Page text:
"Autonomous ships" have become a priority issue for global maritime industry in recent years with the accelerating innovations on warships, submarines and Unmanned Aerial Vehicles (UAV).

Countries such as Norway, Finland, Denmark and Japan have prioritized this issue and invested in large scale R&D projects. Autonomous maritime technologies have been on the agenda on international meetings of International Maritime Organization and Maritime Safety Committee under the umbrella of the United Nations for the last couple of years. This issue has been discussed intensively and several working groups have been initiated for possible venues of innovation. Autonomous shipping technologies are defined as the transformation of existing shipping industry into novel shipping operations where remote control and artificial intelligence applications are used with minimum dependency on human interference. These technologies are considered as a reflection of “Industry 4.0” developments on maritime industry and shipping technologies.


A Norway Based company Yara who provides agricultural solutions initiated their project for the world’s first completely electric, with zero emission and autonomous ship “Yara Birkeland” in 2017. This new project envisioned the increasing transfer of land-based transportation to shipping although the duration in maritime transportation is longer and thus the elimination of a yearly 40k truck transportation and increase road safety with battery-powered and autonomous container ships by reducing noise, pollution and carbon dioxide emissions.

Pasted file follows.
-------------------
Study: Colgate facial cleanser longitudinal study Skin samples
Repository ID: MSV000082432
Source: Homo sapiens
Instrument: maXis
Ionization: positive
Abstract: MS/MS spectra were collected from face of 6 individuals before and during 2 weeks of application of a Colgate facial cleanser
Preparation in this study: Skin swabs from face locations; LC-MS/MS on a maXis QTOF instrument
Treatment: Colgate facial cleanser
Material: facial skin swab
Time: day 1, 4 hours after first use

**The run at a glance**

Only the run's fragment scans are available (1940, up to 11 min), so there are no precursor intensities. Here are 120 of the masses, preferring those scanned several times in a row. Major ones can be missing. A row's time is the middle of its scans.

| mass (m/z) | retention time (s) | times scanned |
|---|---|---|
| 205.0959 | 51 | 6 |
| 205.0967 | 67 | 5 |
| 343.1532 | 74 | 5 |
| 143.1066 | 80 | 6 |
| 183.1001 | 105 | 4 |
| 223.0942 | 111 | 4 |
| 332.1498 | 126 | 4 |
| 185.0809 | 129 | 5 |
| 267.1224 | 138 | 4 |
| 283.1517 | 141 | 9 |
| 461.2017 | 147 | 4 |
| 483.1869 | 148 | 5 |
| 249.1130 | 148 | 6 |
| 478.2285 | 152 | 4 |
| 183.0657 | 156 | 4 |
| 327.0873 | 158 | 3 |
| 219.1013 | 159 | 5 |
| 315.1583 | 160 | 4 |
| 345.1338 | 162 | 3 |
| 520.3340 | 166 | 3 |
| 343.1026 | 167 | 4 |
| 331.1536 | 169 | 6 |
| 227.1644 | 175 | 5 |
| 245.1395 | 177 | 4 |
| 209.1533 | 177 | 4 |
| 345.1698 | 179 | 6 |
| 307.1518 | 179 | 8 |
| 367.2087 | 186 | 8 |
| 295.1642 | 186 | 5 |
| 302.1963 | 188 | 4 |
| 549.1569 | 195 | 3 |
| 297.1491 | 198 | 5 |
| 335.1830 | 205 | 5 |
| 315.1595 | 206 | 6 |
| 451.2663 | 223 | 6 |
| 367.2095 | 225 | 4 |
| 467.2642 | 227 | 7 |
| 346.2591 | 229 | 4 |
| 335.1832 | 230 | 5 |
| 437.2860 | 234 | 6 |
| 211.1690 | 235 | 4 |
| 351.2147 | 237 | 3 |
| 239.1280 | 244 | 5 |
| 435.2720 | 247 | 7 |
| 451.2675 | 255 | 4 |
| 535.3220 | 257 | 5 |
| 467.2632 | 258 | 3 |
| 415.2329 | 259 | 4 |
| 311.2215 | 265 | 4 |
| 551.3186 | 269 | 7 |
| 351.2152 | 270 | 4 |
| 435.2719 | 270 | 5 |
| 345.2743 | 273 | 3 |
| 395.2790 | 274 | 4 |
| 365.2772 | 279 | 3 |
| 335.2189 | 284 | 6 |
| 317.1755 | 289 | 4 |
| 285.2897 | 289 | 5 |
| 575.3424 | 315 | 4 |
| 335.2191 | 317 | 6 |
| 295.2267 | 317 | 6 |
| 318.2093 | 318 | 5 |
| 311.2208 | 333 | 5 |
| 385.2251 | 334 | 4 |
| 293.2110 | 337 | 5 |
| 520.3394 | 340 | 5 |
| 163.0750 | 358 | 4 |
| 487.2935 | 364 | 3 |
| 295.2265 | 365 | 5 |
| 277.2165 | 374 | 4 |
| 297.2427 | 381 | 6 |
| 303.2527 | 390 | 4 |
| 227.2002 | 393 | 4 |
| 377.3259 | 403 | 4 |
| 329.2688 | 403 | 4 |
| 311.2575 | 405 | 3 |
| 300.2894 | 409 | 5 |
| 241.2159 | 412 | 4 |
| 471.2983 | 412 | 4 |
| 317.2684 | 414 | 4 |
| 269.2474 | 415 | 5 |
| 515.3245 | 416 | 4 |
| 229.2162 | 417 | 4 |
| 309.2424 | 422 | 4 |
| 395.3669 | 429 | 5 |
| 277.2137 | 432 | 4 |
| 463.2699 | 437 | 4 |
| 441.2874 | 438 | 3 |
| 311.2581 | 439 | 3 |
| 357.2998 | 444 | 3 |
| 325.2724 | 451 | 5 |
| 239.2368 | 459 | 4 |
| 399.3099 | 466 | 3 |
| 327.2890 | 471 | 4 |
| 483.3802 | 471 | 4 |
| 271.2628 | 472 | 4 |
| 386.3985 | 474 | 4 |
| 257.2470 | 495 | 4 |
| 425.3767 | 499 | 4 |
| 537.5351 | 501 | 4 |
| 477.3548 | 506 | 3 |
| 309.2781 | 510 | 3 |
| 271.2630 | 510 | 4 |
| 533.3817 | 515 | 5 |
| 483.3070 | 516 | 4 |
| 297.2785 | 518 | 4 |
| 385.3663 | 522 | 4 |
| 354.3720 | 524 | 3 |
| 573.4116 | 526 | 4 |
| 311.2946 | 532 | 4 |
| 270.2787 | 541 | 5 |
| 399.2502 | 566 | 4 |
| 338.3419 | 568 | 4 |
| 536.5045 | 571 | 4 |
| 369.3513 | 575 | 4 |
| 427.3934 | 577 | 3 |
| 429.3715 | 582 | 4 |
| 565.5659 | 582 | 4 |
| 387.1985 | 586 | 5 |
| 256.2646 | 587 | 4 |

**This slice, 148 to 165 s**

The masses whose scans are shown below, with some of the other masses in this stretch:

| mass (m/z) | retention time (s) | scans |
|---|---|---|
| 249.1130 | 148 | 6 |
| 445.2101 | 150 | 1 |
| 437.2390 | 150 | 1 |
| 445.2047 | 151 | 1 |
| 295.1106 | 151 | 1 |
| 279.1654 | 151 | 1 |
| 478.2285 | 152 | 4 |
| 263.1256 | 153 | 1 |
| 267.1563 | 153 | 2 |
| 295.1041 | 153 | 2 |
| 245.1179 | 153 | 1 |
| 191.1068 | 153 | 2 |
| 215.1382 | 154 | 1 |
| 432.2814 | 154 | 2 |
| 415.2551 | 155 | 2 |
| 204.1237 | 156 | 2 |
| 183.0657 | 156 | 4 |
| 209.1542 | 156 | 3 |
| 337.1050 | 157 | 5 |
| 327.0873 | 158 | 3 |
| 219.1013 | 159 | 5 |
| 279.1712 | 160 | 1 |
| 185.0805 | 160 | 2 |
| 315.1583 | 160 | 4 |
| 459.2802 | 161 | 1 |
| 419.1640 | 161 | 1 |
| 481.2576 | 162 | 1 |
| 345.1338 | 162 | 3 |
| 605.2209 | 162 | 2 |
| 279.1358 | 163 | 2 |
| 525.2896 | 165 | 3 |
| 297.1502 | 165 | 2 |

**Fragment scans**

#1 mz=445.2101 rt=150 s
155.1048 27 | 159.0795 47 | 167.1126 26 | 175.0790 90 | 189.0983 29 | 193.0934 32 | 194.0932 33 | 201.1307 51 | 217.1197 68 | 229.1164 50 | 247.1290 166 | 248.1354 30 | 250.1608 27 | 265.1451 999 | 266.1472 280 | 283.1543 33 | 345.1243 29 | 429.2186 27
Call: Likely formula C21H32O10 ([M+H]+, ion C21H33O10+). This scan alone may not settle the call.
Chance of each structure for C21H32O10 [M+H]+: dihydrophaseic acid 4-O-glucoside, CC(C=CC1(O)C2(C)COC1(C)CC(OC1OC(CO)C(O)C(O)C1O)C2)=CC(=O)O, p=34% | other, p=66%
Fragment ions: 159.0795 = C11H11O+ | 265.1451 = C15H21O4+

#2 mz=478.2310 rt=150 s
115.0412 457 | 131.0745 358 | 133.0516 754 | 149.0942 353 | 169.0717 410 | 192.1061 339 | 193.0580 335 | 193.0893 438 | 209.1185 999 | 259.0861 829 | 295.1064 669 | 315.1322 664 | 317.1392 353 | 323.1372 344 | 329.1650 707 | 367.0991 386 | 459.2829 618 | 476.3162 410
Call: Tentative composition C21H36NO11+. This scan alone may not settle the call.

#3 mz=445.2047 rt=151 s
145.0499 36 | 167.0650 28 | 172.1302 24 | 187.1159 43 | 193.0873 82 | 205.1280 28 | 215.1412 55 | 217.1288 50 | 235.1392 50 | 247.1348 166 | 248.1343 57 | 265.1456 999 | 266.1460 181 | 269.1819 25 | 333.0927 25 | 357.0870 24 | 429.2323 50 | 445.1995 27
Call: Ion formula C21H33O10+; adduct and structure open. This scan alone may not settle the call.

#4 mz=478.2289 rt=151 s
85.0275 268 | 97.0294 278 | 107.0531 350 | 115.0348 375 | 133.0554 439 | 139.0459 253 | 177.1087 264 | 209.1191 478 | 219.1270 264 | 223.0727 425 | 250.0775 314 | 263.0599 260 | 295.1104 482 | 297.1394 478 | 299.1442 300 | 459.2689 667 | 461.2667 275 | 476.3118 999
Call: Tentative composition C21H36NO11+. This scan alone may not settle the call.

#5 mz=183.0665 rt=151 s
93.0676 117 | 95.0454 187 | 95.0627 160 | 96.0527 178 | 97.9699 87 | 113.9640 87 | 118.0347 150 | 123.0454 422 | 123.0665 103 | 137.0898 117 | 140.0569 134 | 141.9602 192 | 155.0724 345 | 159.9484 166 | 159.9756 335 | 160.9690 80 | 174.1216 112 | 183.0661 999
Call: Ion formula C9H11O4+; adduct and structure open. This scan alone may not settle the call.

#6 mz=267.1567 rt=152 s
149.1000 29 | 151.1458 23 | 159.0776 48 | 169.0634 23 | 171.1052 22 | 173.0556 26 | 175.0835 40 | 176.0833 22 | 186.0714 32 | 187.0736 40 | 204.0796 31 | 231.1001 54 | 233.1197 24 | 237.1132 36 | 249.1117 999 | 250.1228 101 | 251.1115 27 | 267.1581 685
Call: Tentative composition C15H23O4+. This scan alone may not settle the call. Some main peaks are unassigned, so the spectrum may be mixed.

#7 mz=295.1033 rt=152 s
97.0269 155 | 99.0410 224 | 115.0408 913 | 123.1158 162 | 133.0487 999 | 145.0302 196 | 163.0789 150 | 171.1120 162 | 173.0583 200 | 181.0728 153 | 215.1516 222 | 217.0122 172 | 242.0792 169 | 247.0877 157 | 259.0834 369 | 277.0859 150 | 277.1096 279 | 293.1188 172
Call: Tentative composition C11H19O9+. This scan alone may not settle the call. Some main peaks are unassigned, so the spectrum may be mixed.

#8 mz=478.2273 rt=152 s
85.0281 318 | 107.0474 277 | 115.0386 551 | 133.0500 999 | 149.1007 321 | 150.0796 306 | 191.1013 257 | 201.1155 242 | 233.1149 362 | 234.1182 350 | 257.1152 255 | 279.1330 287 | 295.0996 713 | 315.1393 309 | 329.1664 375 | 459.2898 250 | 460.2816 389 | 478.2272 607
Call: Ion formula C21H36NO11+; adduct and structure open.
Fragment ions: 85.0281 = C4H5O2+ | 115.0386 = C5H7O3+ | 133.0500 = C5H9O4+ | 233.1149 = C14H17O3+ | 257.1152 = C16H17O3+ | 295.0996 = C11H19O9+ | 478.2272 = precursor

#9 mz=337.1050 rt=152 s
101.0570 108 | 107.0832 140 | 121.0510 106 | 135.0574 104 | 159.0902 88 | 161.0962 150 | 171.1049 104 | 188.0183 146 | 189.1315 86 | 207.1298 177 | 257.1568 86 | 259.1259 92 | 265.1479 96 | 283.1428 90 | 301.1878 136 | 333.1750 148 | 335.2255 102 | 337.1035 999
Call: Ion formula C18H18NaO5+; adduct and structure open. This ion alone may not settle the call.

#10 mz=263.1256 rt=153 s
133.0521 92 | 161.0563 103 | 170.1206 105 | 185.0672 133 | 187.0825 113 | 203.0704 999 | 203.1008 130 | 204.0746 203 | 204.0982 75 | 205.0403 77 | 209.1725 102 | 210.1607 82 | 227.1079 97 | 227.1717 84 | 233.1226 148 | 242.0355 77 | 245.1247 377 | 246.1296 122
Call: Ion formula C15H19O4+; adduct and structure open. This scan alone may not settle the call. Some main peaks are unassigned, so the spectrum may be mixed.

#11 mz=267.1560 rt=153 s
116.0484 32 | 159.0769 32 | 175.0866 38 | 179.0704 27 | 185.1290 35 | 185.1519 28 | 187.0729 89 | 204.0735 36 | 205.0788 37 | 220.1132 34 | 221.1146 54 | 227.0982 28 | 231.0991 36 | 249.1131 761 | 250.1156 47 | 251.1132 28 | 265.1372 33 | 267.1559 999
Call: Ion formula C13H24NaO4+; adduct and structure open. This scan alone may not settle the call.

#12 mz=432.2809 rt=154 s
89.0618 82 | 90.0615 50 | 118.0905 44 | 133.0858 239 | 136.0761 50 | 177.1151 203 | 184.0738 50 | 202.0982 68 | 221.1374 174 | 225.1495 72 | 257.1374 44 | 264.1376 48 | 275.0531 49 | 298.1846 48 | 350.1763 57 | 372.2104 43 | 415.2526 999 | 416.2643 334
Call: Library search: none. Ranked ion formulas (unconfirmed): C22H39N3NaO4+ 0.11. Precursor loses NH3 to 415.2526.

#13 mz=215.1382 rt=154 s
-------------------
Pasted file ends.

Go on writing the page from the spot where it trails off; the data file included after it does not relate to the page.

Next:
The company initially planned to launch the project by 2020 with the finalization of developments on all technologies including electrical drivers, battery and triggering control systems as well as the development and integration of sensors necessary for remote and autonomous operations. However, due to COVID-19 pandemic and resulting global uncertainties in the market, the company stopped development of the ship for now while evaluating possible next steps with the partners at the same time.


In early 2018, Rolls-Royce and the Finland-based ferry operator Finferries initiated their partnership in a new research project called SVAN (Safer Vessel with Autonomous Navigation), to continue implementing the findings from the earlier Advanced Autonomous Waterborne Applications (AAWA) research project. With this collaboration, these two companies produced the 53.8-meter world’s first autonomous ferry “Falco”, which started its test cruise between Parainen and Nauvo in Finland in December 2018.

Blog-Falco vessel

The ferry has an automatic docking mechanism with its object detection technology assisted by a newly developed navigation system comprised of fusion sensors and artificial intelligence that enable collusion aversion. The return trip is also done by remote control. In this testing period, the automatic docking system has also been tested. This technology enables the automatic route and speed adjustment and docking without human interference.